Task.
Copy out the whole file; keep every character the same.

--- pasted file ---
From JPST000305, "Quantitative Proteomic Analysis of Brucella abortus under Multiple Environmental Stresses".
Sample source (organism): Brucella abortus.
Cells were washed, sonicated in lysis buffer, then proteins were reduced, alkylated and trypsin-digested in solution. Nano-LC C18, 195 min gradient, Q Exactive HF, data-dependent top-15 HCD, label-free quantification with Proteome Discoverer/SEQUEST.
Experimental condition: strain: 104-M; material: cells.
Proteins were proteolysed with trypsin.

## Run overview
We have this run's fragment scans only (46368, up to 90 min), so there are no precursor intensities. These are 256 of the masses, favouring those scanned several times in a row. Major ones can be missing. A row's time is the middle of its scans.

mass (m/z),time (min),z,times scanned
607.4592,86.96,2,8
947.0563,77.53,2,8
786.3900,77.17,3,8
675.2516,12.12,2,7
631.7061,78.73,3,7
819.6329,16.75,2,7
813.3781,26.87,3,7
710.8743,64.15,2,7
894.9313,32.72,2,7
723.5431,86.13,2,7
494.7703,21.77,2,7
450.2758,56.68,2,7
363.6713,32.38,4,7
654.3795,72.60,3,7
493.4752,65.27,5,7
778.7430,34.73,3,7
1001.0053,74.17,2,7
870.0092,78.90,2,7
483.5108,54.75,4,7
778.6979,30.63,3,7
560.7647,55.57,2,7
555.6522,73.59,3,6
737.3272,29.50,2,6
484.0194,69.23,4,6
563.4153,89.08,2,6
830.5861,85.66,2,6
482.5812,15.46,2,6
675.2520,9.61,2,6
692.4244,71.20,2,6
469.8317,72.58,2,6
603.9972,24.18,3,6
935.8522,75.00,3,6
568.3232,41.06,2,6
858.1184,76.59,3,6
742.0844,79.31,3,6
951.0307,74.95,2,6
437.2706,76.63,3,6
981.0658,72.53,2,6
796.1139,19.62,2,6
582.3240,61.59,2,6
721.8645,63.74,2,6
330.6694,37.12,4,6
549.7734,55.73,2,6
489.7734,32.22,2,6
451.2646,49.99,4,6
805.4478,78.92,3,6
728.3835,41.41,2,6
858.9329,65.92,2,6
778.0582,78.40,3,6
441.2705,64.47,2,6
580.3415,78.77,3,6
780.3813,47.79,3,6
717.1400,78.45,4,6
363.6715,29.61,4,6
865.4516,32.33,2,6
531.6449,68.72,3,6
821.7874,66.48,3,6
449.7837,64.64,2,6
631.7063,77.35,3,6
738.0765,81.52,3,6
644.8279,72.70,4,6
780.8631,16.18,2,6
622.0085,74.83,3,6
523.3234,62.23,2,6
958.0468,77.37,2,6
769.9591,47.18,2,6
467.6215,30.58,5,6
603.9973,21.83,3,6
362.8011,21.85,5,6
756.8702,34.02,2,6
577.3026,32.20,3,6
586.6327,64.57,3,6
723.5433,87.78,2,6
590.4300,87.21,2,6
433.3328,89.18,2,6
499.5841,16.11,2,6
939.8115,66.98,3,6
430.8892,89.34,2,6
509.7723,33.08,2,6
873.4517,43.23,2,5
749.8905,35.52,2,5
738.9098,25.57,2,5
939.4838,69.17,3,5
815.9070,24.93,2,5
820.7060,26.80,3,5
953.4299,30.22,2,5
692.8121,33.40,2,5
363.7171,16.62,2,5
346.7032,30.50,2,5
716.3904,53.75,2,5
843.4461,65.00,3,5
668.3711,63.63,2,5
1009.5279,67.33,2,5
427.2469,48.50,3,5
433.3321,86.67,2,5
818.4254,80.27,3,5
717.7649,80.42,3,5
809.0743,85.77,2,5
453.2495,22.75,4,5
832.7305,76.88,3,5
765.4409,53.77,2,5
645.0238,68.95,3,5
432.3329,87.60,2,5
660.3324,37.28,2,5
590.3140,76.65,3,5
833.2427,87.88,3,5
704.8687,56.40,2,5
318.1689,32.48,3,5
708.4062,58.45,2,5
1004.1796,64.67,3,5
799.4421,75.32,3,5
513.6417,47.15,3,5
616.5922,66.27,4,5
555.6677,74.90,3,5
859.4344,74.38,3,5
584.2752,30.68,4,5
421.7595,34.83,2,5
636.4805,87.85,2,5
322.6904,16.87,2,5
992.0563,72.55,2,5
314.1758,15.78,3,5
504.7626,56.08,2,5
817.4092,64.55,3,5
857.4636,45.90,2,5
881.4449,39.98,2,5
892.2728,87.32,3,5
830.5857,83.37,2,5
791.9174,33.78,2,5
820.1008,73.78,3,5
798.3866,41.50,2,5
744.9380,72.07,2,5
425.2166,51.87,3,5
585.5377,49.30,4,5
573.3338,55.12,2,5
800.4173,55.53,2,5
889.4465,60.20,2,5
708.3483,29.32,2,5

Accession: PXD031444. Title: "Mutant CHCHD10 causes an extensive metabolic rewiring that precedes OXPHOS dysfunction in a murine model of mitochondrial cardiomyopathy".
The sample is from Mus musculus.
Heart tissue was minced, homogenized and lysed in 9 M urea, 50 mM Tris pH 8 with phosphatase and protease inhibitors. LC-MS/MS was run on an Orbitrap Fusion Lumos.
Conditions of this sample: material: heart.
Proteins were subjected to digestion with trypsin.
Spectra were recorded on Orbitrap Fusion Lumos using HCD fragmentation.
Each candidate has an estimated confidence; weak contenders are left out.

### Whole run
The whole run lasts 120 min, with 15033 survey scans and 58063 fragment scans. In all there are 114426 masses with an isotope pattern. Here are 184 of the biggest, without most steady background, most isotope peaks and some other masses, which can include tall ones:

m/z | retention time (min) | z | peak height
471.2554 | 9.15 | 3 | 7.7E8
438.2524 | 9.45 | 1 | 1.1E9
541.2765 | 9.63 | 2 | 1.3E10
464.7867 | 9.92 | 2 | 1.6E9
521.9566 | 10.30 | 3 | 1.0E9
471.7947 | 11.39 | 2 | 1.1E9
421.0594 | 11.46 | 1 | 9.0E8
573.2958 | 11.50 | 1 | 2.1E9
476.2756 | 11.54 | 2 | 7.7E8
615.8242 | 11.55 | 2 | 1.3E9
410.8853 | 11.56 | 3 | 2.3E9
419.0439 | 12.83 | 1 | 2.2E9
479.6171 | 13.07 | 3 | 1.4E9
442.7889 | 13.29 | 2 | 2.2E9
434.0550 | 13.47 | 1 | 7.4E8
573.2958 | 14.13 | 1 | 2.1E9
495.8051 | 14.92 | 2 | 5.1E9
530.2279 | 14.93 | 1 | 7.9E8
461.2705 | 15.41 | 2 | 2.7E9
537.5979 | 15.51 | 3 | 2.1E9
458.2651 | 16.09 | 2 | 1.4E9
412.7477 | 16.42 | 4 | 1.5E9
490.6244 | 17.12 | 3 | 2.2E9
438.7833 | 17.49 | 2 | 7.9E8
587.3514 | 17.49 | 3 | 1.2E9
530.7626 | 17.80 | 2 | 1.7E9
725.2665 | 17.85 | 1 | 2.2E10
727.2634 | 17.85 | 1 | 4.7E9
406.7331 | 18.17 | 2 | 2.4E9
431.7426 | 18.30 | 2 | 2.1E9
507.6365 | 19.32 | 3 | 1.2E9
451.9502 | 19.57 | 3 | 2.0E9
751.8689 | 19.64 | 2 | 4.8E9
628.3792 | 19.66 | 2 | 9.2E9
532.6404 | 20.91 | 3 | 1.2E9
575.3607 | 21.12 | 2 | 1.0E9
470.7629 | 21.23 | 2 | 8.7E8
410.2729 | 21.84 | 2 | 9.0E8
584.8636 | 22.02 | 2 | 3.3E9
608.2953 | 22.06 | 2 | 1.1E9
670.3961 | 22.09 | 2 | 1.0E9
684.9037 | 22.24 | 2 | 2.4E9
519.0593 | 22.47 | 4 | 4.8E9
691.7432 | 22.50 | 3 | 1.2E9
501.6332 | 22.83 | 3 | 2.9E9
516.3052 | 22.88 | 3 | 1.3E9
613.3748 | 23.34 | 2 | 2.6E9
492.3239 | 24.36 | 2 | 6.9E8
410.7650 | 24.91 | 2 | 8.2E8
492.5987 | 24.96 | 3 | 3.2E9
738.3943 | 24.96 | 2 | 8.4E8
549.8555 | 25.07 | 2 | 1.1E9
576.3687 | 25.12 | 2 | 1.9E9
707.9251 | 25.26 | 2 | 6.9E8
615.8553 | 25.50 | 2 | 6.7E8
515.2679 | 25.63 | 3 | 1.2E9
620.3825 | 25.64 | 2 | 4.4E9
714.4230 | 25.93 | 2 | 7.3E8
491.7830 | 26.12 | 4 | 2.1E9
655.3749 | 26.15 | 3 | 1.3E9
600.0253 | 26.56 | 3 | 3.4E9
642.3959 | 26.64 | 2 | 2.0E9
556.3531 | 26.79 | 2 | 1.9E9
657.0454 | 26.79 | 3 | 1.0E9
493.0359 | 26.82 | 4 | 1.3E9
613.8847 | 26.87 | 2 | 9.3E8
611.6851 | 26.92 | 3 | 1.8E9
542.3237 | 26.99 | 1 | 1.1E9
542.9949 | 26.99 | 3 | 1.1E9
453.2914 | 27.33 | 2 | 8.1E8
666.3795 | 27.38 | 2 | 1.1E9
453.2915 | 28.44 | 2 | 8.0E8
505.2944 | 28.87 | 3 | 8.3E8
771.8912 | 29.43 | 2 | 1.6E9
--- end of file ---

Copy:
From JPST000305, "Quantitative Proteomic Analysis of Brucella abortus under Multiple Environmental Stresses".
Sample source (organism): Brucella abortus.
Cells were washed, sonicated in lysis buffer, then proteins were reduced, alkylated and trypsin-digested in solution. Nano-LC C18, 195 min gradient, Q Exactive HF, data-dependent top-15 HCD, label-free quantification with Proteome Discoverer/SEQUEST.
Experimental condition: strain: 104-M; material: cells.
Proteins were proteolysed with trypsin.

## Run overview
We have this run's fragment scans only (46368, up to 90 min), so there are no precursor intensities. These are 256 of the masses, favouring those scanned several times in a row. Major ones can be missing. A row's time is the middle of its scans.

mass (m/z),time (min),z,times scanned
607.4592,86.96,2,8
947.0563,77.53,2,8
786.3900,77.17,3,8
675.2516,12.12,2,7
631.7061,78.73,3,7
819.6329,16.75,2,7
813.3781,26.87,3,7
710.8743,64.15,2,7
894.9313,32.72,2,7
723.5431,86.13,2,7
494.7703,21.77,2,7
450.2758,56.68,2,7
363.6713,32.38,4,7
654.3795,72.60,3,7
493.4752,65.27,5,7
778.7430,34.73,3,7
1001.0053,74.17,2,7
870.0092,78.90,2,7
483.5108,54.75,4,7
778.6979,30.63,3,7
560.7647,55.57,2,7
555.6522,73.59,3,6
737.3272,29.50,2,6
484.0194,69.23,4,6
563.4153,89.08,2,6
830.5861,85.66,2,6
482.5812,15.46,2,6
675.2520,9.61,2,6
692.4244,71.20,2,6
469.8317,72.58,2,6
603.9972,24.18,3,6
935.8522,75.00,3,6
568.3232,41.06,2,6
858.1184,76.59,3,6
742.0844,79.31,3,6
951.0307,74.95,2,6
437.2706,76.63,3,6
981.0658,72.53,2,6
796.1139,19.62,2,6
582.3240,61.59,2,6
721.8645,63.74,2,6
330.6694,37.12,4,6
549.7734,55.73,2,6
489.7734,32.22,2,6
451.2646,49.99,4,6
805.4478,78.92,3,6
728.3835,41.41,2,6
858.9329,65.92,2,6
778.0582,78.40,3,6
441.2705,64.47,2,6
580.3415,78.77,3,6
780.3813,47.79,3,6
717.1400,78.45,4,6
363.6715,29.61,4,6
865.4516,32.33,2,6
531.6449,68.72,3,6
821.7874,66.48,3,6
449.7837,64.64,2,6
631.7063,77.35,3,6
738.0765,81.52,3,6
644.8279,72.70,4,6
780.8631,16.18,2,6
622.0085,74.83,3,6
523.3234,62.23,2,6
958.0468,77.37,2,6
769.9591,47.18,2,6
467.6215,30.58,5,6
603.9973,21.83,3,6
362.8011,21.85,5,6
756.8702,34.02,2,6
577.3026,32.20,3,6
586.6327,64.57,3,6
723.5433,87.78,2,6
590.4300,87.21,2,6
433.3328,89.18,2,6
499.5841,16.11,2,6
939.8115,66.98,3,6
430.8892,89.34,2,6
509.7723,33.08,2,6
873.4517,43.23,2,5
749.8905,35.52,2,5
738.9098,25.57,2,5
939.4838,69.17,3,5
815.9070,24.93,2,5
820.7060,26.80,3,5
953.4299,30.22,2,5
692.8121,33.40,2,5
363.7171,16.62,2,5
346.7032,30.50,2,5
716.3904,53.75,2,5
843.4461,65.00,3,5
668.3711,63.63,2,5
1009.5279,67.33,2,5
427.2469,48.50,3,5
433.3321,86.67,2,5
818.4254,80.27,3,5
717.7649,80.42,3,5
809.0743,85.77,2,5
453.2495,22.75,4,5
832.7305,76.88,3,5
765.4409,53.77,2,5
645.0238,68.95,3,5
432.3329,87.60,2,5
660.3324,37.28,2,5
590.3140,76.65,3,5
833.2427,87.88,3,5
704.8687,56.40,2,5
318.1689,32.48,3,5
708.4062,58.45,2,5
1004.1796,64.67,3,5
799.4421,75.32,3,5
513.6417,47.15,3,5
616.5922,66.27,4,5
555.6677,74.90,3,5
859.4344,74.38,3,5
584.2752,30.68,4,5
421.7595,34.83,2,5
636.4805,87.85,2,5
322.6904,16.87,2,5
992.0563,72.55,2,5
314.1758,15.78,3,5
504.7626,56.08,2,5
817.4092,64.55,3,5
857.4636,45.90,2,5
881.4449,39.98,2,5
892.2728,87.32,3,5
830.5857,83.37,2,5
791.9174,33.78,2,5
820.1008,73.78,3,5
798.3866,41.50,2,5
744.9380,72.07,2,5
425.2166,51.87,3,5
585.5377,49.30,4,5
573.3338,55.12,2,5
800.4173,55.53,2,5
889.4465,60.20,2,5
708.3483,29.32,2,5

Accession: PXD031444. Title: "Mutant CHCHD10 causes an extensive metabolic rewiring that precedes OXPHOS dysfunction in a murine model of mitochondrial cardiomyopathy".
The sample is from Mus musculus.
Heart tissue was minced, homogenized and lysed in 9 M urea, 50 mM Tris pH 8 with phosphatase and protease inhibitors. LC-MS/MS was run on an Orbitrap Fusion Lumos.
Conditions of this sample: material: heart.
Proteins were subjected to digestion with trypsin.
Spectra were recorded on Orbitrap Fusion Lumos using HCD fragmentation.
Each candidate has an estimated confidence; weak contenders are left out.

### Whole run
The whole run lasts 120 min, with 15033 survey scans and 58063 fragment scans. In all there are 114426 masses with an isotope pattern. Here are 184 of the biggest, without most steady background, most isotope peaks and some other masses, which can include tall ones:

m/z | retention time (min) | z | peak height
471.2554 | 9.15 | 3 | 7.7E8
438.2524 | 9.45 | 1 | 1.1E9
541.2765 | 9.63 | 2 | 1.3E10
464.7867 | 9.92 | 2 | 1.6E9
521.9566 | 10.30 | 3 | 1.0E9
471.7947 | 11.39 | 2 | 1.1E9
421.0594 | 11.46 | 1 | 9.0E8
573.2958 | 11.50 | 1 | 2.1E9
476.2756 | 11.54 | 2 | 7.7E8
615.8242 | 11.55 | 2 | 1.3E9
410.8853 | 11.56 | 3 | 2.3E9
419.0439 | 12.83 | 1 | 2.2E9
479.6171 | 13.07 | 3 | 1.4E9
442.7889 | 13.29 | 2 | 2.2E9
434.0550 | 13.47 | 1 | 7.4E8
573.2958 | 14.13 | 1 | 2.1E9
495.8051 | 14.92 | 2 | 5.1E9
530.2279 | 14.93 | 1 | 7.9E8
461.2705 | 15.41 | 2 | 2.7E9
537.5979 | 15.51 | 3 | 2.1E9
458.2651 | 16.09 | 2 | 1.4E9
412.7477 | 16.42 | 4 | 1.5E9
490.6244 | 17.12 | 3 | 2.2E9
438.7833 | 17.49 | 2 | 7.9E8
587.3514 | 17.49 | 3 | 1.2E9
530.7626 | 17.80 | 2 | 1.7E9
725.2665 | 17.85 | 1 | 2.2E10
727.2634 | 17.85 | 1 | 4.7E9
406.7331 | 18.17 | 2 | 2.4E9
431.7426 | 18.30 | 2 | 2.1E9
507.6365 | 19.32 | 3 | 1.2E9
451.9502 | 19.57 | 3 | 2.0E9
751.8689 | 19.64 | 2 | 4.8E9
628.3792 | 19.66 | 2 | 9.2E9
532.6404 | 20.91 | 3 | 1.2E9
575.3607 | 21.12 | 2 | 1.0E9
470.7629 | 21.23 | 2 | 8.7E8
410.2729 | 21.84 | 2 | 9.0E8
584.8636 | 22.02 | 2 | 3.3E9
608.2953 | 22.06 | 2 | 1.1E9
670.3961 | 22.09 | 2 | 1.0E9
684.9037 | 22.24 | 2 | 2.4E9
519.0593 | 22.47 | 4 | 4.8E9
691.7432 | 22.50 | 3 | 1.2E9
501.6332 | 22.83 | 3 | 2.9E9
516.3052 | 22.88 | 3 | 1.3E9
613.3748 | 23.34 | 2 | 2.6E9
492.3239 | 24.36 | 2 | 6.9E8
410.7650 | 24.91 | 2 | 8.2E8
492.5987 | 24.96 | 3 | 3.2E9
738.3943 | 24.96 | 2 | 8.4E8
549.8555 | 25.07 | 2 | 1.1E9
576.3687 | 25.12 | 2 | 1.9E9
707.9251 | 25.26 | 2 | 6.9E8
615.8553 | 25.50 | 2 | 6.7E8
515.2679 | 25.63 | 3 | 1.2E9
620.3825 | 25.64 | 2 | 4.4E9
714.4230 | 25.93 | 2 | 7.3E8
491.7830 | 26.12 | 4 | 2.1E9
655.3749 | 26.15 | 3 | 1.3E9
600.0253 | 26.56 | 3 | 3.4E9
642.3959 | 26.64 | 2 | 2.0E9
556.3531 | 26.79 | 2 | 1.9E9
657.0454 | 26.79 | 3 | 1.0E9
493.0359 | 26.82 | 4 | 1.3E9
613.8847 | 26.87 | 2 | 9.3E8
611.6851 | 26.92 | 3 | 1.8E9
542.3237 | 26.99 | 1 | 1.1E9
542.9949 | 26.99 | 3 | 1.1E9
453.2914 | 27.33 | 2 | 8.1E8
666.3795 | 27.38 | 2 | 1.1E9
453.2915 | 28.44 | 2 | 8.0E8
505.2944 | 28.87 | 3 | 8.3E8
771.8912 | 29.43 | 2 | 1.6E9